Nvidia's Shield handheld may not have set the hardware charts alight, but it's arguably the best gaming-focused Android console we've seen so far.
However, one of its biggest failings is a lack of exclusive software. While it's home to some amazing titles, almost all of them are Android releases with physical controls retrofitted to them.
This clearly hasn't been enough of an enticement to tempt seasoned players to pick up the machine, but now - almost a year since its launch - we're finally seeing an exclusive release worth making a song and dance about.
Half-Life 2 surely needs no introduction - it's one of the most critically acclaimed video games of the past few decades and is arguably the outing which turned developer Valve into a household name.
Released way back in 2004, it set a new benchmark for first-person shooters - a benchmark that many fans will passionately argue hasn't been surpassed since. And now it's playable in the palm of your hand - with a few caveats, of course.
Gordon the go-fer
Let's focus on the good stuff to begin with, though. Half-Life 2 plays like a dream with the Shield's physical controls, and the game has been adapted from the ground up to make use of all those lovely buttons and sticks - for example, it will flash up the relevant hardware button icon when you need to press something, which already puts it ahead of many lazy mobile ports of classic PC games.
Despite its age, the game is still incredibly enjoyable and challenging, and in some ways it's a bit depressing to see how much modern games have stagnated in comparison - this is a decade old, and yet it still feels fresh and innovative compared to many of the FPS titles sitting on store shelves as we speak.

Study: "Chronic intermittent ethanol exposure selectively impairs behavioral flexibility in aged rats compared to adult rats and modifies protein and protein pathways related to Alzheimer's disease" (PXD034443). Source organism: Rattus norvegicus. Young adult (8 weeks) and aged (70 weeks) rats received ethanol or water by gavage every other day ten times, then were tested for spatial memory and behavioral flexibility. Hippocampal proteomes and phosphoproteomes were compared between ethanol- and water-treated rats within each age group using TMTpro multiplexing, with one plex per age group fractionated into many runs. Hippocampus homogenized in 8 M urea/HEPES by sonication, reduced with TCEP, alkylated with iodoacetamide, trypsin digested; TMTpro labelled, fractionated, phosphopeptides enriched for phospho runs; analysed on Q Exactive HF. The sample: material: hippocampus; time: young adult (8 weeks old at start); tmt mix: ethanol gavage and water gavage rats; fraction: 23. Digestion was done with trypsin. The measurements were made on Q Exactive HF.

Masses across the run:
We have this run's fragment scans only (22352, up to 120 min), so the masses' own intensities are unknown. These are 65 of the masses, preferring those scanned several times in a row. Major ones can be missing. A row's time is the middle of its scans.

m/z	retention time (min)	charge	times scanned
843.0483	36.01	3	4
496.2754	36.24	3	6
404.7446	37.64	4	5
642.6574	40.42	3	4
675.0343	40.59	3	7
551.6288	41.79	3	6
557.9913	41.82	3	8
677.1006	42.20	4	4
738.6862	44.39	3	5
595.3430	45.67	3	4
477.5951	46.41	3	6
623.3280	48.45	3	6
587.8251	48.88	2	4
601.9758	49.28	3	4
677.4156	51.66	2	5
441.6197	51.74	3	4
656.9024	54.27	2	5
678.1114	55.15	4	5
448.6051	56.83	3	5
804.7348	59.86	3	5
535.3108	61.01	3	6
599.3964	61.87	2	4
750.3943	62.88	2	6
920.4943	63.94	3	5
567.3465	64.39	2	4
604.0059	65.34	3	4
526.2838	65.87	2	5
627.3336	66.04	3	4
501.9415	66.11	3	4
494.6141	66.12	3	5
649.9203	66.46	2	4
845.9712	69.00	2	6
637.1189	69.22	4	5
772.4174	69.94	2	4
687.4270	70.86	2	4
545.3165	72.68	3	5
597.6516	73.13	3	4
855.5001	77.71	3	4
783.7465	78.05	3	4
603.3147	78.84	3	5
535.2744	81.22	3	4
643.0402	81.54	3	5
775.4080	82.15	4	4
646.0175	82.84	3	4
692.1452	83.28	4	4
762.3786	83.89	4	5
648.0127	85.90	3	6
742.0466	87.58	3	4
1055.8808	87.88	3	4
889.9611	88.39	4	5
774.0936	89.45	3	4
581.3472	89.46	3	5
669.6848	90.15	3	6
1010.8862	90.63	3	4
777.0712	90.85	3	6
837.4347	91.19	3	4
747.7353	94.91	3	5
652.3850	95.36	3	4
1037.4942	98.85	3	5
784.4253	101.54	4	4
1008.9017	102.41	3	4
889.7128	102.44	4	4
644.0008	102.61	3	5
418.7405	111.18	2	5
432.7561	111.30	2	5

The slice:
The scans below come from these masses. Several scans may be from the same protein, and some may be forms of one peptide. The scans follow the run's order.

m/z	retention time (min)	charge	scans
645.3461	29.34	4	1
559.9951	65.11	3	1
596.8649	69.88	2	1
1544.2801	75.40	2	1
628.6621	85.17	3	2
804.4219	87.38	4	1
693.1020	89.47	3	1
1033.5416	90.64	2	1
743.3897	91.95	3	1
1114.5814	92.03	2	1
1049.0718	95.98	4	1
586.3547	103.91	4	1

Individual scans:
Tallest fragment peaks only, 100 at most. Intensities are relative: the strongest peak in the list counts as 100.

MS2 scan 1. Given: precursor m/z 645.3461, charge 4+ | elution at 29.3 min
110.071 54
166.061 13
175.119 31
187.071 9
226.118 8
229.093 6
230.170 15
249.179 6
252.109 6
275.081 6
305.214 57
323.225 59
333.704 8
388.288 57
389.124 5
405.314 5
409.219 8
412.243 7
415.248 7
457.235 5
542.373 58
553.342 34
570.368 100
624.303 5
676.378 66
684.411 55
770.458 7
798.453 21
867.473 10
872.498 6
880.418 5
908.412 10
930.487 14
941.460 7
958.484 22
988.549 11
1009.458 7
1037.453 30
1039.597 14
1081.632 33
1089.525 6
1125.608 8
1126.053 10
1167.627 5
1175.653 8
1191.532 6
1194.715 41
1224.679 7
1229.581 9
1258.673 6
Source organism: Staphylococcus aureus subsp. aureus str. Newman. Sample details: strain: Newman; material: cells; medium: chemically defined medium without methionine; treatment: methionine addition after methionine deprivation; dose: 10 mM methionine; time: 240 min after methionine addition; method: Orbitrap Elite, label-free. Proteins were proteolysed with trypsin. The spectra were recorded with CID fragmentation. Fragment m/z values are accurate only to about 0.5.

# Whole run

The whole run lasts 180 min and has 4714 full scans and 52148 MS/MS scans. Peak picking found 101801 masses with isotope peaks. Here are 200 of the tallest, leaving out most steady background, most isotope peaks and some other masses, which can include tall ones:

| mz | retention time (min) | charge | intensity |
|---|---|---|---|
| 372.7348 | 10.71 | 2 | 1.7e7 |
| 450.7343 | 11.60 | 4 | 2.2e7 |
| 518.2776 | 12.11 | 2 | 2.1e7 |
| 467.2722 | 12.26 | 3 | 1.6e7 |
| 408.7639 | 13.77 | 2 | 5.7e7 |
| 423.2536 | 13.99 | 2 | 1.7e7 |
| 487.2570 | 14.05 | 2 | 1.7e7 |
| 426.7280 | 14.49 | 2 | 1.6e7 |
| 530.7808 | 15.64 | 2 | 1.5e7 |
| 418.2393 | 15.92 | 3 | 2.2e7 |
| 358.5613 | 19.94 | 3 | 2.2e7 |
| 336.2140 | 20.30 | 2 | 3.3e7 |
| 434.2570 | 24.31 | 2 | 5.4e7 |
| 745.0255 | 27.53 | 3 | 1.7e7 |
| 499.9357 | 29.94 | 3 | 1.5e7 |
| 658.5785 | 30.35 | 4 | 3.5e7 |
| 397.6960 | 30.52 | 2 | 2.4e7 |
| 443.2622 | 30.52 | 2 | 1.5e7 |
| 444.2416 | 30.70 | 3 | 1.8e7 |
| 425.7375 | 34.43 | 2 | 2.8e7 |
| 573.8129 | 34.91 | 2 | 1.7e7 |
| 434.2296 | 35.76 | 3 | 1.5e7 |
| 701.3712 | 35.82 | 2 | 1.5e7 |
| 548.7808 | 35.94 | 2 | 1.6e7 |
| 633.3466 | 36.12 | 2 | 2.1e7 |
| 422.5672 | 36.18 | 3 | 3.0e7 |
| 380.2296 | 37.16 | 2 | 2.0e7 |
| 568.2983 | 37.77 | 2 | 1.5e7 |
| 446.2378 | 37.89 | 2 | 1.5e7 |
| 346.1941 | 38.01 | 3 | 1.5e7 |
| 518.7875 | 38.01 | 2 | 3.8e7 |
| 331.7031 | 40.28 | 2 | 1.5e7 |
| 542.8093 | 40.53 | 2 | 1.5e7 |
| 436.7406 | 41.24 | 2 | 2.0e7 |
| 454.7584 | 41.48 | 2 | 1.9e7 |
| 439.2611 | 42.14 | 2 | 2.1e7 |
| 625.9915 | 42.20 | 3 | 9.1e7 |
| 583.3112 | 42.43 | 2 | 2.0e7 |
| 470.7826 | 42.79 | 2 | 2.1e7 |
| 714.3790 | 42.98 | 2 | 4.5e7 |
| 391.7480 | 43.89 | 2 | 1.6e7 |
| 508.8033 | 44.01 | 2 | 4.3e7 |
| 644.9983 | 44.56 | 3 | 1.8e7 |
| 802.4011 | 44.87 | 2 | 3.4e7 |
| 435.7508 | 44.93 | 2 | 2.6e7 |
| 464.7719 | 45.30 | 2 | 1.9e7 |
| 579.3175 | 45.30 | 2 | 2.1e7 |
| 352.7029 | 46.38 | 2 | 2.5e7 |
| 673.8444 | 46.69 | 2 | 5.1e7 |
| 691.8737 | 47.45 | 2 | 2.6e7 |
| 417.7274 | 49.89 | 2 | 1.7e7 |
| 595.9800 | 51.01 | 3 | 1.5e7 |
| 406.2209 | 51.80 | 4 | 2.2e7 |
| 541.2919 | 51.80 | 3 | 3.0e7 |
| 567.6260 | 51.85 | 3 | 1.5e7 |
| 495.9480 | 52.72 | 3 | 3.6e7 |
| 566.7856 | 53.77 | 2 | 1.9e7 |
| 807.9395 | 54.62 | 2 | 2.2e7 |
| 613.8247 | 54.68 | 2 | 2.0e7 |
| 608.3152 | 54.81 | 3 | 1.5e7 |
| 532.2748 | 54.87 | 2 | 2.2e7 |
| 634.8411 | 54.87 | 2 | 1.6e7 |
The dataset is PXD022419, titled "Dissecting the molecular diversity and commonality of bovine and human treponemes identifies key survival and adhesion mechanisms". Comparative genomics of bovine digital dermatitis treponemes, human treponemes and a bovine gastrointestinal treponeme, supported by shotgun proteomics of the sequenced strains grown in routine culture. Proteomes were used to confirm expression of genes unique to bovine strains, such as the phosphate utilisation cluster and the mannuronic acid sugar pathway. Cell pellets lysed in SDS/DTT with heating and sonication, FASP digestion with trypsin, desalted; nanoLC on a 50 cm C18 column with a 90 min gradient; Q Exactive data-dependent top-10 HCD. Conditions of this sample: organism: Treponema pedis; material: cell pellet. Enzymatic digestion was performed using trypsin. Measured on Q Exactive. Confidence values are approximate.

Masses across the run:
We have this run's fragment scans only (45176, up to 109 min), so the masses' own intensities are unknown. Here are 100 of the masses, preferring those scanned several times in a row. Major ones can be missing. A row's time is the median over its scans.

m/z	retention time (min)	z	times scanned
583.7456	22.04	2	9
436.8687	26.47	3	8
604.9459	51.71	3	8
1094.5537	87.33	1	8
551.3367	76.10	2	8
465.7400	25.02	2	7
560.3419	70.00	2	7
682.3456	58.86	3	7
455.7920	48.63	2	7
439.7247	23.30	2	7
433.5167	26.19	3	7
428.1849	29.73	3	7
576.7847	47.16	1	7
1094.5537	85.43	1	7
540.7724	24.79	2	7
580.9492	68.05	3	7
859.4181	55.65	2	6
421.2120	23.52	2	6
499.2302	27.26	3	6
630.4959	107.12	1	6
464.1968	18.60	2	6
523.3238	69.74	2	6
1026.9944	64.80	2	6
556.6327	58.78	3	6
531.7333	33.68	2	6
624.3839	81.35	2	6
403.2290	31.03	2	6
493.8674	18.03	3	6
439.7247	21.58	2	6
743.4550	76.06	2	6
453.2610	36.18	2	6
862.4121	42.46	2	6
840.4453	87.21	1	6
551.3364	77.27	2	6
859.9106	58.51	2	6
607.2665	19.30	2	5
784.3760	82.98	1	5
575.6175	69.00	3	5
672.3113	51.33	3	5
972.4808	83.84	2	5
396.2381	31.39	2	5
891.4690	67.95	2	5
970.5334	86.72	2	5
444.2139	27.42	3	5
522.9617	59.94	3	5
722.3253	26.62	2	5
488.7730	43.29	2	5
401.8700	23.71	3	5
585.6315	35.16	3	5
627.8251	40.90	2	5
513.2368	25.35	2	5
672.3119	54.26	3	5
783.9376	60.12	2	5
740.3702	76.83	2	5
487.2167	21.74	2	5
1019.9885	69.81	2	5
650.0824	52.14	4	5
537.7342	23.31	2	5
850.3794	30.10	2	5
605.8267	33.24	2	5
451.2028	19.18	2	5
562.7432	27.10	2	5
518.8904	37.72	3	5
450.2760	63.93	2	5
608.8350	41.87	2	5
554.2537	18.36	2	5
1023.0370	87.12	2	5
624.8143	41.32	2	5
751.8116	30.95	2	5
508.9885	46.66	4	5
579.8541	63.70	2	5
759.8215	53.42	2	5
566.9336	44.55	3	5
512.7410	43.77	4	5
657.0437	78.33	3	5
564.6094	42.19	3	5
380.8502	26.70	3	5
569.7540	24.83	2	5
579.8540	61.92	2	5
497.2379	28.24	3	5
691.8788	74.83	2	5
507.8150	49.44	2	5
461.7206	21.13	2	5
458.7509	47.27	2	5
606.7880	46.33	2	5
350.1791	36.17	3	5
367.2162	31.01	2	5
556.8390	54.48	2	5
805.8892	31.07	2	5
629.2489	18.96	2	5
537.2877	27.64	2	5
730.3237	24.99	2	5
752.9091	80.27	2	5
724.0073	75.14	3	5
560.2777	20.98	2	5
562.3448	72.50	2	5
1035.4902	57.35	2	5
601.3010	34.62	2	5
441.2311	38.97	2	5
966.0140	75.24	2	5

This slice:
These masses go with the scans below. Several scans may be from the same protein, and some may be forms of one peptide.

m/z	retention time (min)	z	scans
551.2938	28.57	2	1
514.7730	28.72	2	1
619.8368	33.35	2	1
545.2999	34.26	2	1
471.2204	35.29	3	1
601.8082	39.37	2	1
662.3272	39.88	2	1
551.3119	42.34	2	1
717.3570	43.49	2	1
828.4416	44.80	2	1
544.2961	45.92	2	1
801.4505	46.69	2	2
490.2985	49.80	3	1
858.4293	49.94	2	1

The storyline is engaging and packed with memorable set-pieces and narrative exchanges, and the oppressive nature of the setting is expertly handled. Simply put, Half-Life 2 remains a solid-gold classic, in spite of the inexorable passage of the years.
Given that it has been ten years since Valve's masterpiece first hit the PC, you'd expect this port to be the definitive edition, but sadly that isn't the case. This is a very bare bones experience and lacks all of the additional content which has grown up around Half-Life 2 over time.
Visually, it's also less than perfect, with graphical detail being toned down to maintain performance. Even then, the framerate is subject to wild fluctuations, lurching from silky-smooth one second to judder-city the next.
While this is disappointing - especially given the supposed power behind the Tegra 4 chipset - it's important to stress that it's never bad enough to fatally impact your enjoyment of the game.
As it stands, Half-Life 2 on the Nvidia Shield isn't a perfect conversion and arguably isn't the best way to experience this legendary game. However, as an exclusive for the portable Shield - and when compared to other Android titles - it's more successful.
Being able to play on the move will be something of a revelation, even for those fans who have played the game to destruction over the past ten years. It may not quite be the title that triggers a spike in Shield sales, but if you're lucky enough to already own the console, this is a no-brainer.